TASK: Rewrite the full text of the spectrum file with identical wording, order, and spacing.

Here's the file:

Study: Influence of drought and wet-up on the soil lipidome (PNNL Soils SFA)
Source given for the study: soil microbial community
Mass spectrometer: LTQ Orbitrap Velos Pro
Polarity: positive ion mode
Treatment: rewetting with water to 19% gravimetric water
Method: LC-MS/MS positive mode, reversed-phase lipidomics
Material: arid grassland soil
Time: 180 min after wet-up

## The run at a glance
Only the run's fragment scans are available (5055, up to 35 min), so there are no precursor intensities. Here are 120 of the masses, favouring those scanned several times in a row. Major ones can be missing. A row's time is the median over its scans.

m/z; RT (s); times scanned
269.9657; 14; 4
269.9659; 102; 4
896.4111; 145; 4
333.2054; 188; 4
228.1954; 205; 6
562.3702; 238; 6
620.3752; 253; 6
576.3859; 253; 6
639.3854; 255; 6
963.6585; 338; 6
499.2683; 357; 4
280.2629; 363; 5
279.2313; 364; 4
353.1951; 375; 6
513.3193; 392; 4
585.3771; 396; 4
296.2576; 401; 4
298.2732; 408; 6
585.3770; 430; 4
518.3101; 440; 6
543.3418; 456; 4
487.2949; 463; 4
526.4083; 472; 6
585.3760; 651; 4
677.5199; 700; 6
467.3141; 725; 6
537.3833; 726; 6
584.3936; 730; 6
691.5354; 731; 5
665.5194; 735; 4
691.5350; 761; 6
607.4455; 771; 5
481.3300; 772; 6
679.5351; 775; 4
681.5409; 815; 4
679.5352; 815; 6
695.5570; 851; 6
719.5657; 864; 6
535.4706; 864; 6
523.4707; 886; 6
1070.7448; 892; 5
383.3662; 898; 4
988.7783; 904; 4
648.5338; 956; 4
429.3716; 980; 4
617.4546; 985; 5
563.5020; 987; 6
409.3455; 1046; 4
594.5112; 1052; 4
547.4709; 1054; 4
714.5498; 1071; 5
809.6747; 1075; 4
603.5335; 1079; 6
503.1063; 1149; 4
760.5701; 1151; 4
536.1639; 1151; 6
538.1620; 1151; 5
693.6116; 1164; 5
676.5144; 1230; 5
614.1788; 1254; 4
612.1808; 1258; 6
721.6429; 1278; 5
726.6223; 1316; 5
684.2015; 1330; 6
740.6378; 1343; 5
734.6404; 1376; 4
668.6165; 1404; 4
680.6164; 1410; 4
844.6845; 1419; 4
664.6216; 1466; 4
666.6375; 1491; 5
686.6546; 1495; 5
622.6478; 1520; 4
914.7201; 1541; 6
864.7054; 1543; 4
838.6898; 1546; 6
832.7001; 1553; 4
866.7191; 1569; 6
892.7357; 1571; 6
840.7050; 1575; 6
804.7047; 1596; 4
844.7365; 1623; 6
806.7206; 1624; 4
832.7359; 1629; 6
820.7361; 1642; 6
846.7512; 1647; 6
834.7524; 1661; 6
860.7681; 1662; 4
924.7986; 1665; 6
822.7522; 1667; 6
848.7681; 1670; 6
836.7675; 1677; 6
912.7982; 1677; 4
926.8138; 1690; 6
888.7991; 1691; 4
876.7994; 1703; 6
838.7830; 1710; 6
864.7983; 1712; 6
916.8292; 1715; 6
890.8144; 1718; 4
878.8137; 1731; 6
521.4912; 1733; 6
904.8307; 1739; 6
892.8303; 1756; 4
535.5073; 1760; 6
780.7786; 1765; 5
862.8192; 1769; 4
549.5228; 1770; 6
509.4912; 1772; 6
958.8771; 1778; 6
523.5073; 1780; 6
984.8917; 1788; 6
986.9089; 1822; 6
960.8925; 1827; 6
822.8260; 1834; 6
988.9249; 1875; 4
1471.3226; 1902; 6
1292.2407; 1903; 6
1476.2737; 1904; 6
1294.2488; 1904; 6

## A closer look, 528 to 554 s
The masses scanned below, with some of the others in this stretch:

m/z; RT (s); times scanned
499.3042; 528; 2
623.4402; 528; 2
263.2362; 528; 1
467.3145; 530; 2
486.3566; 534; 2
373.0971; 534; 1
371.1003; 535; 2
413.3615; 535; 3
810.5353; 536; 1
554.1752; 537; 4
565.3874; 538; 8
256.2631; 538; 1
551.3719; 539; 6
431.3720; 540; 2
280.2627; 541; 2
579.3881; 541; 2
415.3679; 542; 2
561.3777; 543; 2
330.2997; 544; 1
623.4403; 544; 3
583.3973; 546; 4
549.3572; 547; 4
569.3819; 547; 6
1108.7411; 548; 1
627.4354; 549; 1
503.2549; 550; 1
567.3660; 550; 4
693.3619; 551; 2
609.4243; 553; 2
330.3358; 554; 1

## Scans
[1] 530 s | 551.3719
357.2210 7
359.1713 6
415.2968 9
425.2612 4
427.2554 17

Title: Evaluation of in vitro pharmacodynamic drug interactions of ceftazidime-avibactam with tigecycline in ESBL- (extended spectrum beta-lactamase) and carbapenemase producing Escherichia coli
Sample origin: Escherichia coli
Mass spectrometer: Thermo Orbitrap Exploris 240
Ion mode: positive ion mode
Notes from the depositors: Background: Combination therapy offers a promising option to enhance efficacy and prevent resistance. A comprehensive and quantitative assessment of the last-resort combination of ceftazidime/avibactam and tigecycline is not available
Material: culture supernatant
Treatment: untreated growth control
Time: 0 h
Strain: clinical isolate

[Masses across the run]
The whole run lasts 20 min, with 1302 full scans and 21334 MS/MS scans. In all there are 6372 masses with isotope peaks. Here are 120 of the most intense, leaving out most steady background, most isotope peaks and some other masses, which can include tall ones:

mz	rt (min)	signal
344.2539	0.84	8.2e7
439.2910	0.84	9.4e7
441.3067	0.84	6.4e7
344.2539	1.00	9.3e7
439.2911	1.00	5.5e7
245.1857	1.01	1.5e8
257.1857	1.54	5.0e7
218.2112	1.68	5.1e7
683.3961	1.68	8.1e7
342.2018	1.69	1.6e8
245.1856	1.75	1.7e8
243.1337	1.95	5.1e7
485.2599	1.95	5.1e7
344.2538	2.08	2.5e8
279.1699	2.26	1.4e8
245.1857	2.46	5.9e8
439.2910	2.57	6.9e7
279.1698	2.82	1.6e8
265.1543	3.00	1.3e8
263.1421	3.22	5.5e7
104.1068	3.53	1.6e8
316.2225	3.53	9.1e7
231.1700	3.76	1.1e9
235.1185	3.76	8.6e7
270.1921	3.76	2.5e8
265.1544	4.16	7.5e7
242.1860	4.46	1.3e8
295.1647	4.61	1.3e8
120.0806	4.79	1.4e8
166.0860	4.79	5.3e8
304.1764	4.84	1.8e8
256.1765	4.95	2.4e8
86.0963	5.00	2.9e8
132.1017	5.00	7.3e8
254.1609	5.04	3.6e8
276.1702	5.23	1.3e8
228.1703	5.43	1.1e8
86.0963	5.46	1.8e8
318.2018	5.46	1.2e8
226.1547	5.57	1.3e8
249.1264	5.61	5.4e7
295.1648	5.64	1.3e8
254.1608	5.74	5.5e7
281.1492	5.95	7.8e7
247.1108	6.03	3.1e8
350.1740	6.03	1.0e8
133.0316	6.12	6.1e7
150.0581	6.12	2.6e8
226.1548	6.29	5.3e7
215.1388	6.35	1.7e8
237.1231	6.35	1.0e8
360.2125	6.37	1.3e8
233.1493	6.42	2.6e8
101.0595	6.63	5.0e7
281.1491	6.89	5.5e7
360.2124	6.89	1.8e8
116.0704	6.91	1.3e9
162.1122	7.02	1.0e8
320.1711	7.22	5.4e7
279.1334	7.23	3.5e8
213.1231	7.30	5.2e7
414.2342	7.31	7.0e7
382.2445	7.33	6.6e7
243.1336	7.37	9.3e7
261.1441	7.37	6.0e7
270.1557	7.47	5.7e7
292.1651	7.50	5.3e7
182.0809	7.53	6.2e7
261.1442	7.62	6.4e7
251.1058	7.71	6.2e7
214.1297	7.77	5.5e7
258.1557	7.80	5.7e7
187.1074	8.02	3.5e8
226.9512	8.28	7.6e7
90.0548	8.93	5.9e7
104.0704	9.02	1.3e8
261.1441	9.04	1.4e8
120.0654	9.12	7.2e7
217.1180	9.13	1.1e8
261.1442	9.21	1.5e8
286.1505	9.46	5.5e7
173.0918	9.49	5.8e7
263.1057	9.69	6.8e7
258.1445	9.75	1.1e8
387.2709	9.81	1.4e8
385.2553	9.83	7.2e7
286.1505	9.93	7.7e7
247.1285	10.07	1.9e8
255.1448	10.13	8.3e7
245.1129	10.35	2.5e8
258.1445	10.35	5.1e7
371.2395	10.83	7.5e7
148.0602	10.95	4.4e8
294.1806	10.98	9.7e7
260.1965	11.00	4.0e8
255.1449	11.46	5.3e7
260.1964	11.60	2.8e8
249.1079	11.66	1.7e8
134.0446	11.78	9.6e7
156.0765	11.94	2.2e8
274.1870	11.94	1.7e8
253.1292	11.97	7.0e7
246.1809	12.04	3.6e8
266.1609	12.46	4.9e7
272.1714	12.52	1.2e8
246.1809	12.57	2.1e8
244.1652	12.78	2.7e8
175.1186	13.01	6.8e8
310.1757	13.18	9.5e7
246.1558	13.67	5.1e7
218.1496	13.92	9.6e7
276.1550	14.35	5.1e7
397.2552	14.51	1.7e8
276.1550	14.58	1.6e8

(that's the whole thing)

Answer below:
Study: Influence of drought and wet-up on the soil lipidome (PNNL Soils SFA)
Source given for the study: soil microbial community
Mass spectrometer: LTQ Orbitrap Velos Pro
Polarity: positive ion mode
Treatment: rewetting with water to 19% gravimetric water
Method: LC-MS/MS positive mode, reversed-phase lipidomics
Material: arid grassland soil
Time: 180 min after wet-up

## The run at a glance
Only the run's fragment scans are available (5055, up to 35 min), so there are no precursor intensities. Here are 120 of the masses, favouring those scanned several times in a row. Major ones can be missing. A row's time is the median over its scans.

m/z; RT (s); times scanned
269.9657; 14; 4
269.9659; 102; 4
896.4111; 145; 4
333.2054; 188; 4
228.1954; 205; 6
562.3702; 238; 6
620.3752; 253; 6
576.3859; 253; 6
639.3854; 255; 6
963.6585; 338; 6
499.2683; 357; 4
280.2629; 363; 5
279.2313; 364; 4
353.1951; 375; 6
513.3193; 392; 4
585.3771; 396; 4
296.2576; 401; 4
298.2732; 408; 6
585.3770; 430; 4
518.3101; 440; 6
543.3418; 456; 4
487.2949; 463; 4
526.4083; 472; 6
585.3760; 651; 4
677.5199; 700; 6
467.3141; 725; 6
537.3833; 726; 6
584.3936; 730; 6
691.5354; 731; 5
665.5194; 735; 4
691.5350; 761; 6
607.4455; 771; 5
481.3300; 772; 6
679.5351; 775; 4
681.5409; 815; 4
679.5352; 815; 6
695.5570; 851; 6
719.5657; 864; 6
535.4706; 864; 6
523.4707; 886; 6
1070.7448; 892; 5
383.3662; 898; 4
988.7783; 904; 4
648.5338; 956; 4
429.3716; 980; 4
617.4546; 985; 5
563.5020; 987; 6
409.3455; 1046; 4
594.5112; 1052; 4
547.4709; 1054; 4
714.5498; 1071; 5
809.6747; 1075; 4
603.5335; 1079; 6
503.1063; 1149; 4
760.5701; 1151; 4
536.1639; 1151; 6
538.1620; 1151; 5
693.6116; 1164; 5
676.5144; 1230; 5
614.1788; 1254; 4
612.1808; 1258; 6
721.6429; 1278; 5
726.6223; 1316; 5
684.2015; 1330; 6
740.6378; 1343; 5
734.6404; 1376; 4
668.6165; 1404; 4
680.6164; 1410; 4
844.6845; 1419; 4
664.6216; 1466; 4
666.6375; 1491; 5
686.6546; 1495; 5
622.6478; 1520; 4
914.7201; 1541; 6
864.7054; 1543; 4
838.6898; 1546; 6
832.7001; 1553; 4
866.7191; 1569; 6
892.7357; 1571; 6
840.7050; 1575; 6
804.7047; 1596; 4
844.7365; 1623; 6
806.7206; 1624; 4
832.7359; 1629; 6
820.7361; 1642; 6
846.7512; 1647; 6
834.7524; 1661; 6
860.7681; 1662; 4
924.7986; 1665; 6
822.7522; 1667; 6
848.7681; 1670; 6
836.7675; 1677; 6
912.7982; 1677; 4
926.8138; 1690; 6
888.7991; 1691; 4
876.7994; 1703; 6
838.7830; 1710; 6
864.7983; 1712; 6
916.8292; 1715; 6
890.8144; 1718; 4
878.8137; 1731; 6
521.4912; 1733; 6
904.8307; 1739; 6
892.8303; 1756; 4
535.5073; 1760; 6
780.7786; 1765; 5
862.8192; 1769; 4
549.5228; 1770; 6
509.4912; 1772; 6
958.8771; 1778; 6
523.5073; 1780; 6
984.8917; 1788; 6
986.9089; 1822; 6
960.8925; 1827; 6
822.8260; 1834; 6
988.9249; 1875; 4
1471.3226; 1902; 6
1292.2407; 1903; 6
1476.2737; 1904; 6
1294.2488; 1904; 6

## A closer look, 528 to 554 s
The masses scanned below, with some of the others in this stretch:

m/z; RT (s); times scanned
499.3042; 528; 2
623.4402; 528; 2
263.2362; 528; 1
467.3145; 530; 2
486.3566; 534; 2
373.0971; 534; 1
371.1003; 535; 2
413.3615; 535; 3
810.5353; 536; 1
554.1752; 537; 4
565.3874; 538; 8
256.2631; 538; 1
551.3719; 539; 6
431.3720; 540; 2
280.2627; 541; 2
579.3881; 541; 2
415.3679; 542; 2
561.3777; 543; 2
330.2997; 544; 1
623.4403; 544; 3
583.3973; 546; 4
549.3572; 547; 4
569.3819; 547; 6
1108.7411; 548; 1
627.4354; 549; 1
503.2549; 550; 1
567.3660; 550; 4
693.3619; 551; 2
609.4243; 553; 2
330.3358; 554; 1

## Scans
[1] 530 s | 551.3719
357.2210 7
359.1713 6
415.2968 9
425.2612 4
427.2554 17

Title: Evaluation of in vitro pharmacodynamic drug interactions of ceftazidime-avibactam with tigecycline in ESBL- (extended spectrum beta-lactamase) and carbapenemase producing Escherichia coli
Sample origin: Escherichia coli
Mass spectrometer: Thermo Orbitrap Exploris 240
Ion mode: positive ion mode
Notes from the depositors: Background: Combination therapy offers a promising option to enhance efficacy and prevent resistance. A comprehensive and quantitative assessment of the last-resort combination of ceftazidime/avibactam and tigecycline is not available
Material: culture supernatant
Treatment: untreated growth control
Time: 0 h
Strain: clinical isolate

[Masses across the run]
The whole run lasts 20 min, with 1302 full scans and 21334 MS/MS scans. In all there are 6372 masses with isotope peaks. Here are 120 of the most intense, leaving out most steady background, most isotope peaks and some other masses, which can include tall ones:

mz	rt (min)	signal
344.2539	0.84	8.2e7
439.2910	0.84	9.4e7
441.3067	0.84	6.4e7
344.2539	1.00	9.3e7
439.2911	1.00	5.5e7
245.1857	1.01	1.5e8
257.1857	1.54	5.0e7
218.2112	1.68	5.1e7
683.3961	1.68	8.1e7
342.2018	1.69	1.6e8
245.1856	1.75	1.7e8
243.1337	1.95	5.1e7
485.2599	1.95	5.1e7
344.2538	2.08	2.5e8
279.1699	2.26	1.4e8
245.1857	2.46	5.9e8
439.2910	2.57	6.9e7
279.1698	2.82	1.6e8
265.1543	3.00	1.3e8
263.1421	3.22	5.5e7
104.1068	3.53	1.6e8
316.2225	3.53	9.1e7
231.1700	3.76	1.1e9
235.1185	3.76	8.6e7
270.1921	3.76	2.5e8
265.1544	4.16	7.5e7
242.1860	4.46	1.3e8
295.1647	4.61	1.3e8
120.0806	4.79	1.4e8
166.0860	4.79	5.3e8
304.1764	4.84	1.8e8
256.1765	4.95	2.4e8
86.0963	5.00	2.9e8
132.1017	5.00	7.3e8
254.1609	5.04	3.6e8
276.1702	5.23	1.3e8
228.1703	5.43	1.1e8
86.0963	5.46	1.8e8
318.2018	5.46	1.2e8
226.1547	5.57	1.3e8
249.1264	5.61	5.4e7
295.1648	5.64	1.3e8
254.1608	5.74	5.5e7
281.1492	5.95	7.8e7
247.1108	6.03	3.1e8
350.1740	6.03	1.0e8
133.0316	6.12	6.1e7
150.0581	6.12	2.6e8
226.1548	6.29	5.3e7
215.1388	6.35	1.7e8
237.1231	6.35	1.0e8
360.2125	6.37	1.3e8
233.1493	6.42	2.6e8
101.0595	6.63	5.0e7
281.1491	6.89	5.5e7
360.2124	6.89	1.8e8
116.0704	6.91	1.3e9
162.1122	7.02	1.0e8
320.1711	7.22	5.4e7
279.1334	7.23	3.5e8
213.1231	7.30	5.2e7
414.2342	7.31	7.0e7
382.2445	7.33	6.6e7
243.1336	7.37	9.3e7
261.1441	7.37	6.0e7
270.1557	7.47	5.7e7
292.1651	7.50	5.3e7
182.0809	7.53	6.2e7
261.1442	7.62	6.4e7
251.1058	7.71	6.2e7
214.1297	7.77	5.5e7
258.1557	7.80	5.7e7
187.1074	8.02	3.5e8
226.9512	8.28	7.6e7
90.0548	8.93	5.9e7
104.0704	9.02	1.3e8
261.1441	9.04	1.4e8
120.0654	9.12	7.2e7
217.1180	9.13	1.1e8
261.1442	9.21	1.5e8
286.1505	9.46	5.5e7
173.0918	9.49	5.8e7
263.1057	9.69	6.8e7
258.1445	9.75	1.1e8
387.2709	9.81	1.4e8
385.2553	9.83	7.2e7
286.1505	9.93	7.7e7
247.1285	10.07	1.9e8
255.1448	10.13	8.3e7
245.1129	10.35	2.5e8
258.1445	10.35	5.1e7
371.2395	10.83	7.5e7
148.0602	10.95	4.4e8
294.1806	10.98	9.7e7
260.1965	11.00	4.0e8
255.1449	11.46	5.3e7
260.1964	11.60	2.8e8
249.1079	11.66	1.7e8
134.0446	11.78	9.6e7
156.0765	11.94	2.2e8
274.1870	11.94	1.7e8
253.1292	11.97	7.0e7
246.1809	12.04	3.6e8
266.1609	12.46	4.9e7
272.1714	12.52	1.2e8
246.1809	12.57	2.1e8
244.1652	12.78	2.7e8
175.1186	13.01	6.8e8
310.1757	13.18	9.5e7
246.1558	13.67	5.1e7
218.1496	13.92	9.6e7
276.1550	14.35	5.1e7
397.2552	14.51	1.7e8
276.1550	14.58	1.6e8